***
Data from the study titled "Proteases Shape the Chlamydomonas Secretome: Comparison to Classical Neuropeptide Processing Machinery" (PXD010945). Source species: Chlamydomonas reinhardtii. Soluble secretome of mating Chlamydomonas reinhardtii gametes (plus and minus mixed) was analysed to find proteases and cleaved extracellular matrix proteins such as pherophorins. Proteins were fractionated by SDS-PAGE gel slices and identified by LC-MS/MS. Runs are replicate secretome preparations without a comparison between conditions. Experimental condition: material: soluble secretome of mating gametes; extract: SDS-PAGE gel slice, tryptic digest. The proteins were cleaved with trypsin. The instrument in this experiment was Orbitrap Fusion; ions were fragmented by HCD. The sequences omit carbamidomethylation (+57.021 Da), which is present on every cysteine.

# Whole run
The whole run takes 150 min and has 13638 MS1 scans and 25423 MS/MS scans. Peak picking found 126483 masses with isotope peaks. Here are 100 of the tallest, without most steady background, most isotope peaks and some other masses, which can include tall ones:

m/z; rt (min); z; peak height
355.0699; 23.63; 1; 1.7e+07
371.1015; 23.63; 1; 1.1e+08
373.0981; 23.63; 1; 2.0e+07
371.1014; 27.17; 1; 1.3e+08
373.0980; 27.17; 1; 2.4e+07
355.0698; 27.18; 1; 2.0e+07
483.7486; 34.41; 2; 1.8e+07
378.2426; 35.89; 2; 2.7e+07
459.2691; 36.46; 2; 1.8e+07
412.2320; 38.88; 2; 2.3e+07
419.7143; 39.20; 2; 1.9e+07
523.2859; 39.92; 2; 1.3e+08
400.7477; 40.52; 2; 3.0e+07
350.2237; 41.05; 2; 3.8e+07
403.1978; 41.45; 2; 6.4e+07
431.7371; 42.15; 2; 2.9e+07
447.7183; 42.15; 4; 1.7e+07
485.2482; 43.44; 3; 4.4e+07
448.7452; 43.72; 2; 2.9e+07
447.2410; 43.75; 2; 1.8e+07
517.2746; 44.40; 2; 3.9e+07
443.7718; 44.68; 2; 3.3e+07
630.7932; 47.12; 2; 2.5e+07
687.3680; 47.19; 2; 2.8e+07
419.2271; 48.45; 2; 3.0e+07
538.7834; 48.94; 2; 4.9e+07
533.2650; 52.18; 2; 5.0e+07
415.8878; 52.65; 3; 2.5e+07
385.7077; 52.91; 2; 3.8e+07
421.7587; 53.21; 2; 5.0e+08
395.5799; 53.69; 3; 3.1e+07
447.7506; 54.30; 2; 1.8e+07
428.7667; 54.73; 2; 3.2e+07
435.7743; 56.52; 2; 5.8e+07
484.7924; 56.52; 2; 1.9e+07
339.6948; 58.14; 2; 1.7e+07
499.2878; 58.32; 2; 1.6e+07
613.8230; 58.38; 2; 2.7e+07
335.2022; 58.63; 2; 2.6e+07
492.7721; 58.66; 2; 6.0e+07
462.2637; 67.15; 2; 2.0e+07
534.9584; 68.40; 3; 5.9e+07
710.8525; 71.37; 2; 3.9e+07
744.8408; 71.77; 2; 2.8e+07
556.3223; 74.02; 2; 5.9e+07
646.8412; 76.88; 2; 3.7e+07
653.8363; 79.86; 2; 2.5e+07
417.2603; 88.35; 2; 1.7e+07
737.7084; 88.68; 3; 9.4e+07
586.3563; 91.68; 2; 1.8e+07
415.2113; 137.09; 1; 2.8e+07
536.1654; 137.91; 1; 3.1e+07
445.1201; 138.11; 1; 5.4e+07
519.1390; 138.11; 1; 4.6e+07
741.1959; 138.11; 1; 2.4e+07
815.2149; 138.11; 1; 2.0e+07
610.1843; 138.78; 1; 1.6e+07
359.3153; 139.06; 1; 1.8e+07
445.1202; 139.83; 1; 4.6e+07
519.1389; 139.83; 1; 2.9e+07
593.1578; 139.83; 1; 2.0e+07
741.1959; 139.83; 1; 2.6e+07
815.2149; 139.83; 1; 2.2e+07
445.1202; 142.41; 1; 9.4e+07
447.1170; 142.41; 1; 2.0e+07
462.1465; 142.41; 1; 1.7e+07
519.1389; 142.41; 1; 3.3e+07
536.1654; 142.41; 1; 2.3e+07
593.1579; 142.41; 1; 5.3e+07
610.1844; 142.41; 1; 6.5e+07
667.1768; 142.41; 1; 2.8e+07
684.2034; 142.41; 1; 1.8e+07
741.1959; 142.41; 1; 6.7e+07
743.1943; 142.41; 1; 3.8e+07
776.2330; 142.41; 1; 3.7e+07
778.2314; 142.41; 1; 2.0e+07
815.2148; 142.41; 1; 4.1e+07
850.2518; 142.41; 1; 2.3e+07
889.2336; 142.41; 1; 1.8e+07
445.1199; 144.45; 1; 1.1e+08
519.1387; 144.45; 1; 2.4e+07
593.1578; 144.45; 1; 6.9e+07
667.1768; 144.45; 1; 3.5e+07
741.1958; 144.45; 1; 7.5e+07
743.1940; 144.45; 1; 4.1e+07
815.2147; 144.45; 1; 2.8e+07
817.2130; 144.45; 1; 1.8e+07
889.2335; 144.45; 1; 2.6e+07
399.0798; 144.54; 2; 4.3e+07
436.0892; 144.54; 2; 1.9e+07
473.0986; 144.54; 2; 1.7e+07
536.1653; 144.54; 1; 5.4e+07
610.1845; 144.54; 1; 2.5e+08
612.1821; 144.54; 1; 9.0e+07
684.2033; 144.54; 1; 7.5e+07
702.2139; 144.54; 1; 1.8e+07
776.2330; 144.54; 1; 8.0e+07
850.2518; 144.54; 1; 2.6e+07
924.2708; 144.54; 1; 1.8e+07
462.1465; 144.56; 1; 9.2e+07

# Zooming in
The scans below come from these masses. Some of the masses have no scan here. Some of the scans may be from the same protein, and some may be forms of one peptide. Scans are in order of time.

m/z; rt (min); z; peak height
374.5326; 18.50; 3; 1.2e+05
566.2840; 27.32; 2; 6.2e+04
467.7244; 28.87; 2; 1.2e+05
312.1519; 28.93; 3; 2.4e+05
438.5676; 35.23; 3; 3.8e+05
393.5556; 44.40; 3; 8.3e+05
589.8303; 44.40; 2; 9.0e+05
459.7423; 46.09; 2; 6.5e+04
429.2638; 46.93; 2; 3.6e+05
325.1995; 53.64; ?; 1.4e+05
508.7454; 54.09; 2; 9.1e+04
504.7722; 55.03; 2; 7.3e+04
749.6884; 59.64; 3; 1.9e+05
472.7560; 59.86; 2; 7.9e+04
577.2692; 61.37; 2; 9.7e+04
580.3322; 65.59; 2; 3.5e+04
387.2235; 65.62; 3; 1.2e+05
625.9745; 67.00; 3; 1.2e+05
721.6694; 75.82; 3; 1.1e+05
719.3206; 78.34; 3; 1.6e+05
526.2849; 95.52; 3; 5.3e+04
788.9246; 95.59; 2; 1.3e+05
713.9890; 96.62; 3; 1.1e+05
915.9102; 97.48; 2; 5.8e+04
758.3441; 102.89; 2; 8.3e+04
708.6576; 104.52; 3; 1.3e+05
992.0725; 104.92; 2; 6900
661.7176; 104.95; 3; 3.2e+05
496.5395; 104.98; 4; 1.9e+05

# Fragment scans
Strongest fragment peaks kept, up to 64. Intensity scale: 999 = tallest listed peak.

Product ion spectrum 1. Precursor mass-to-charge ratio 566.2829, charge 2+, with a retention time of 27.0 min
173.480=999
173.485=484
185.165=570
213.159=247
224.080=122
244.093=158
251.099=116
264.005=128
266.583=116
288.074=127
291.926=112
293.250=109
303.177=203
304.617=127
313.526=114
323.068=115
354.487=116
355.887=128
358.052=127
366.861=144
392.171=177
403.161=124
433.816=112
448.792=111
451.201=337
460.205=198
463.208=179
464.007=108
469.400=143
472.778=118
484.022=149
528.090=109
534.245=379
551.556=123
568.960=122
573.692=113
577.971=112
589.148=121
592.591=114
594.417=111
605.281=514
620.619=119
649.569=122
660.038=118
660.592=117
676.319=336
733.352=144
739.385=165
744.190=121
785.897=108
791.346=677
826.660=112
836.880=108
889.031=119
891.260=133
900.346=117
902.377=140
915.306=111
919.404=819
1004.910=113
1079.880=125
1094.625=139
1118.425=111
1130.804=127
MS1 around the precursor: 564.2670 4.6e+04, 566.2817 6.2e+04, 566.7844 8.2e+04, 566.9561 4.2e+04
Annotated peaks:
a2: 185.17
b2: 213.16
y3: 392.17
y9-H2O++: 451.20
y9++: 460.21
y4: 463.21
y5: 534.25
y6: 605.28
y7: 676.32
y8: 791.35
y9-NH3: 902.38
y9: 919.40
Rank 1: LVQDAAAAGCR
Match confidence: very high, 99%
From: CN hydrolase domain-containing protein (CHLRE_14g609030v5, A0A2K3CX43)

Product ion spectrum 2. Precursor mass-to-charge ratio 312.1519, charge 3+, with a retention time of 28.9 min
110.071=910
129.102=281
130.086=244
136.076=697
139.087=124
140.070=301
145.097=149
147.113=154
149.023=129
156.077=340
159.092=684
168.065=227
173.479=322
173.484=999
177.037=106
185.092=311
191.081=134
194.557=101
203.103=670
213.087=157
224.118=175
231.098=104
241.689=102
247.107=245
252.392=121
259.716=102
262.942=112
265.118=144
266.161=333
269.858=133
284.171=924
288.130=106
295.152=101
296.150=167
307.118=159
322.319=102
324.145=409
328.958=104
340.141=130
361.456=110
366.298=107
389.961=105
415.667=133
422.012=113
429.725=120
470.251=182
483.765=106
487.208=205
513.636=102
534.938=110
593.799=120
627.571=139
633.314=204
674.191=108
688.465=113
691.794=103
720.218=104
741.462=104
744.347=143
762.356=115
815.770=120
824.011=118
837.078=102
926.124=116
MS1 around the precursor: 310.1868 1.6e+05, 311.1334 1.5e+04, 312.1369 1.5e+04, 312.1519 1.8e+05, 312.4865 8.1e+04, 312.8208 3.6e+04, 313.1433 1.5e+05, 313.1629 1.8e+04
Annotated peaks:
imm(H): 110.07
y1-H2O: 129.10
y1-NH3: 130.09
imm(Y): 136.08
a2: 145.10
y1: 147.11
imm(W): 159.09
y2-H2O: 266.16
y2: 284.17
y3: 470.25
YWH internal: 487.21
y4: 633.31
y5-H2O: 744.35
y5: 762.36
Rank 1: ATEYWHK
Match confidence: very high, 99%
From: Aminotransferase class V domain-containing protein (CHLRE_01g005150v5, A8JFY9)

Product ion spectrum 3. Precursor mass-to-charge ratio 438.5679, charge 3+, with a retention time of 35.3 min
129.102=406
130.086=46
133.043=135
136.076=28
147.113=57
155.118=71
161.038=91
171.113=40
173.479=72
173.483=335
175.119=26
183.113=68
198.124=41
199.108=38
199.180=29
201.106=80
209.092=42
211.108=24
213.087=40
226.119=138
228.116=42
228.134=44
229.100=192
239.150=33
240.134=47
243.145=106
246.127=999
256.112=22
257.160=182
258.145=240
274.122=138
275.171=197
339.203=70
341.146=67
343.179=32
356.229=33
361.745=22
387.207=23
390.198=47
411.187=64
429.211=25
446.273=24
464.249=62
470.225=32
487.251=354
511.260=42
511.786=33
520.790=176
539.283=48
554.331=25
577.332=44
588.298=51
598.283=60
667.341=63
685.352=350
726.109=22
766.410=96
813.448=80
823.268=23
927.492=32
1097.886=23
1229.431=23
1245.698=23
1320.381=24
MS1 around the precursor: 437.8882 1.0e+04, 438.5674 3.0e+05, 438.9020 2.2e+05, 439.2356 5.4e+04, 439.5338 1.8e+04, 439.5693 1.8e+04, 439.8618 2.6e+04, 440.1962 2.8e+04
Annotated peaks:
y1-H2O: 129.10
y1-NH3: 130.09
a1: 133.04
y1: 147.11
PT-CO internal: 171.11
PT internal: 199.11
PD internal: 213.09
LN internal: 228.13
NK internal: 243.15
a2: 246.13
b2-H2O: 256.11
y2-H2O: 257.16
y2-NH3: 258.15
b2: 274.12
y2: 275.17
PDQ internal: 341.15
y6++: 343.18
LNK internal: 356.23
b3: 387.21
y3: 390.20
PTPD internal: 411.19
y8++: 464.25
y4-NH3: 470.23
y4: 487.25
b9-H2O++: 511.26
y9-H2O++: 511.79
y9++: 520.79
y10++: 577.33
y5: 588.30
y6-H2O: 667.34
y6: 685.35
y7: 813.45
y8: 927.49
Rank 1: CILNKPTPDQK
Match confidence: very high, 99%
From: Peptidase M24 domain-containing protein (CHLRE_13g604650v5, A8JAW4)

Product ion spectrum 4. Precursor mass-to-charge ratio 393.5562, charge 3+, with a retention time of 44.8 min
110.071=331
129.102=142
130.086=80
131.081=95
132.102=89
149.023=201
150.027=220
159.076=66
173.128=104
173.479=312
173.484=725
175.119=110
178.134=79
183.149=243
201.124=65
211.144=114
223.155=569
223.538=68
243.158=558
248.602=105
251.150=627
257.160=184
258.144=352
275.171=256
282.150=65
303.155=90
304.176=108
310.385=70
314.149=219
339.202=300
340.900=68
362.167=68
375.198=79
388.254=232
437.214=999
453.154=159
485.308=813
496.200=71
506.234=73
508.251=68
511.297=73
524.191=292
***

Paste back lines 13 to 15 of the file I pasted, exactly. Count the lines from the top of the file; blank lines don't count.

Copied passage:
459.2691; 36.46; 2; 1.8e+07
412.2320; 38.88; 2; 2.3e+07
419.7143; 39.20; 2; 1.9e+07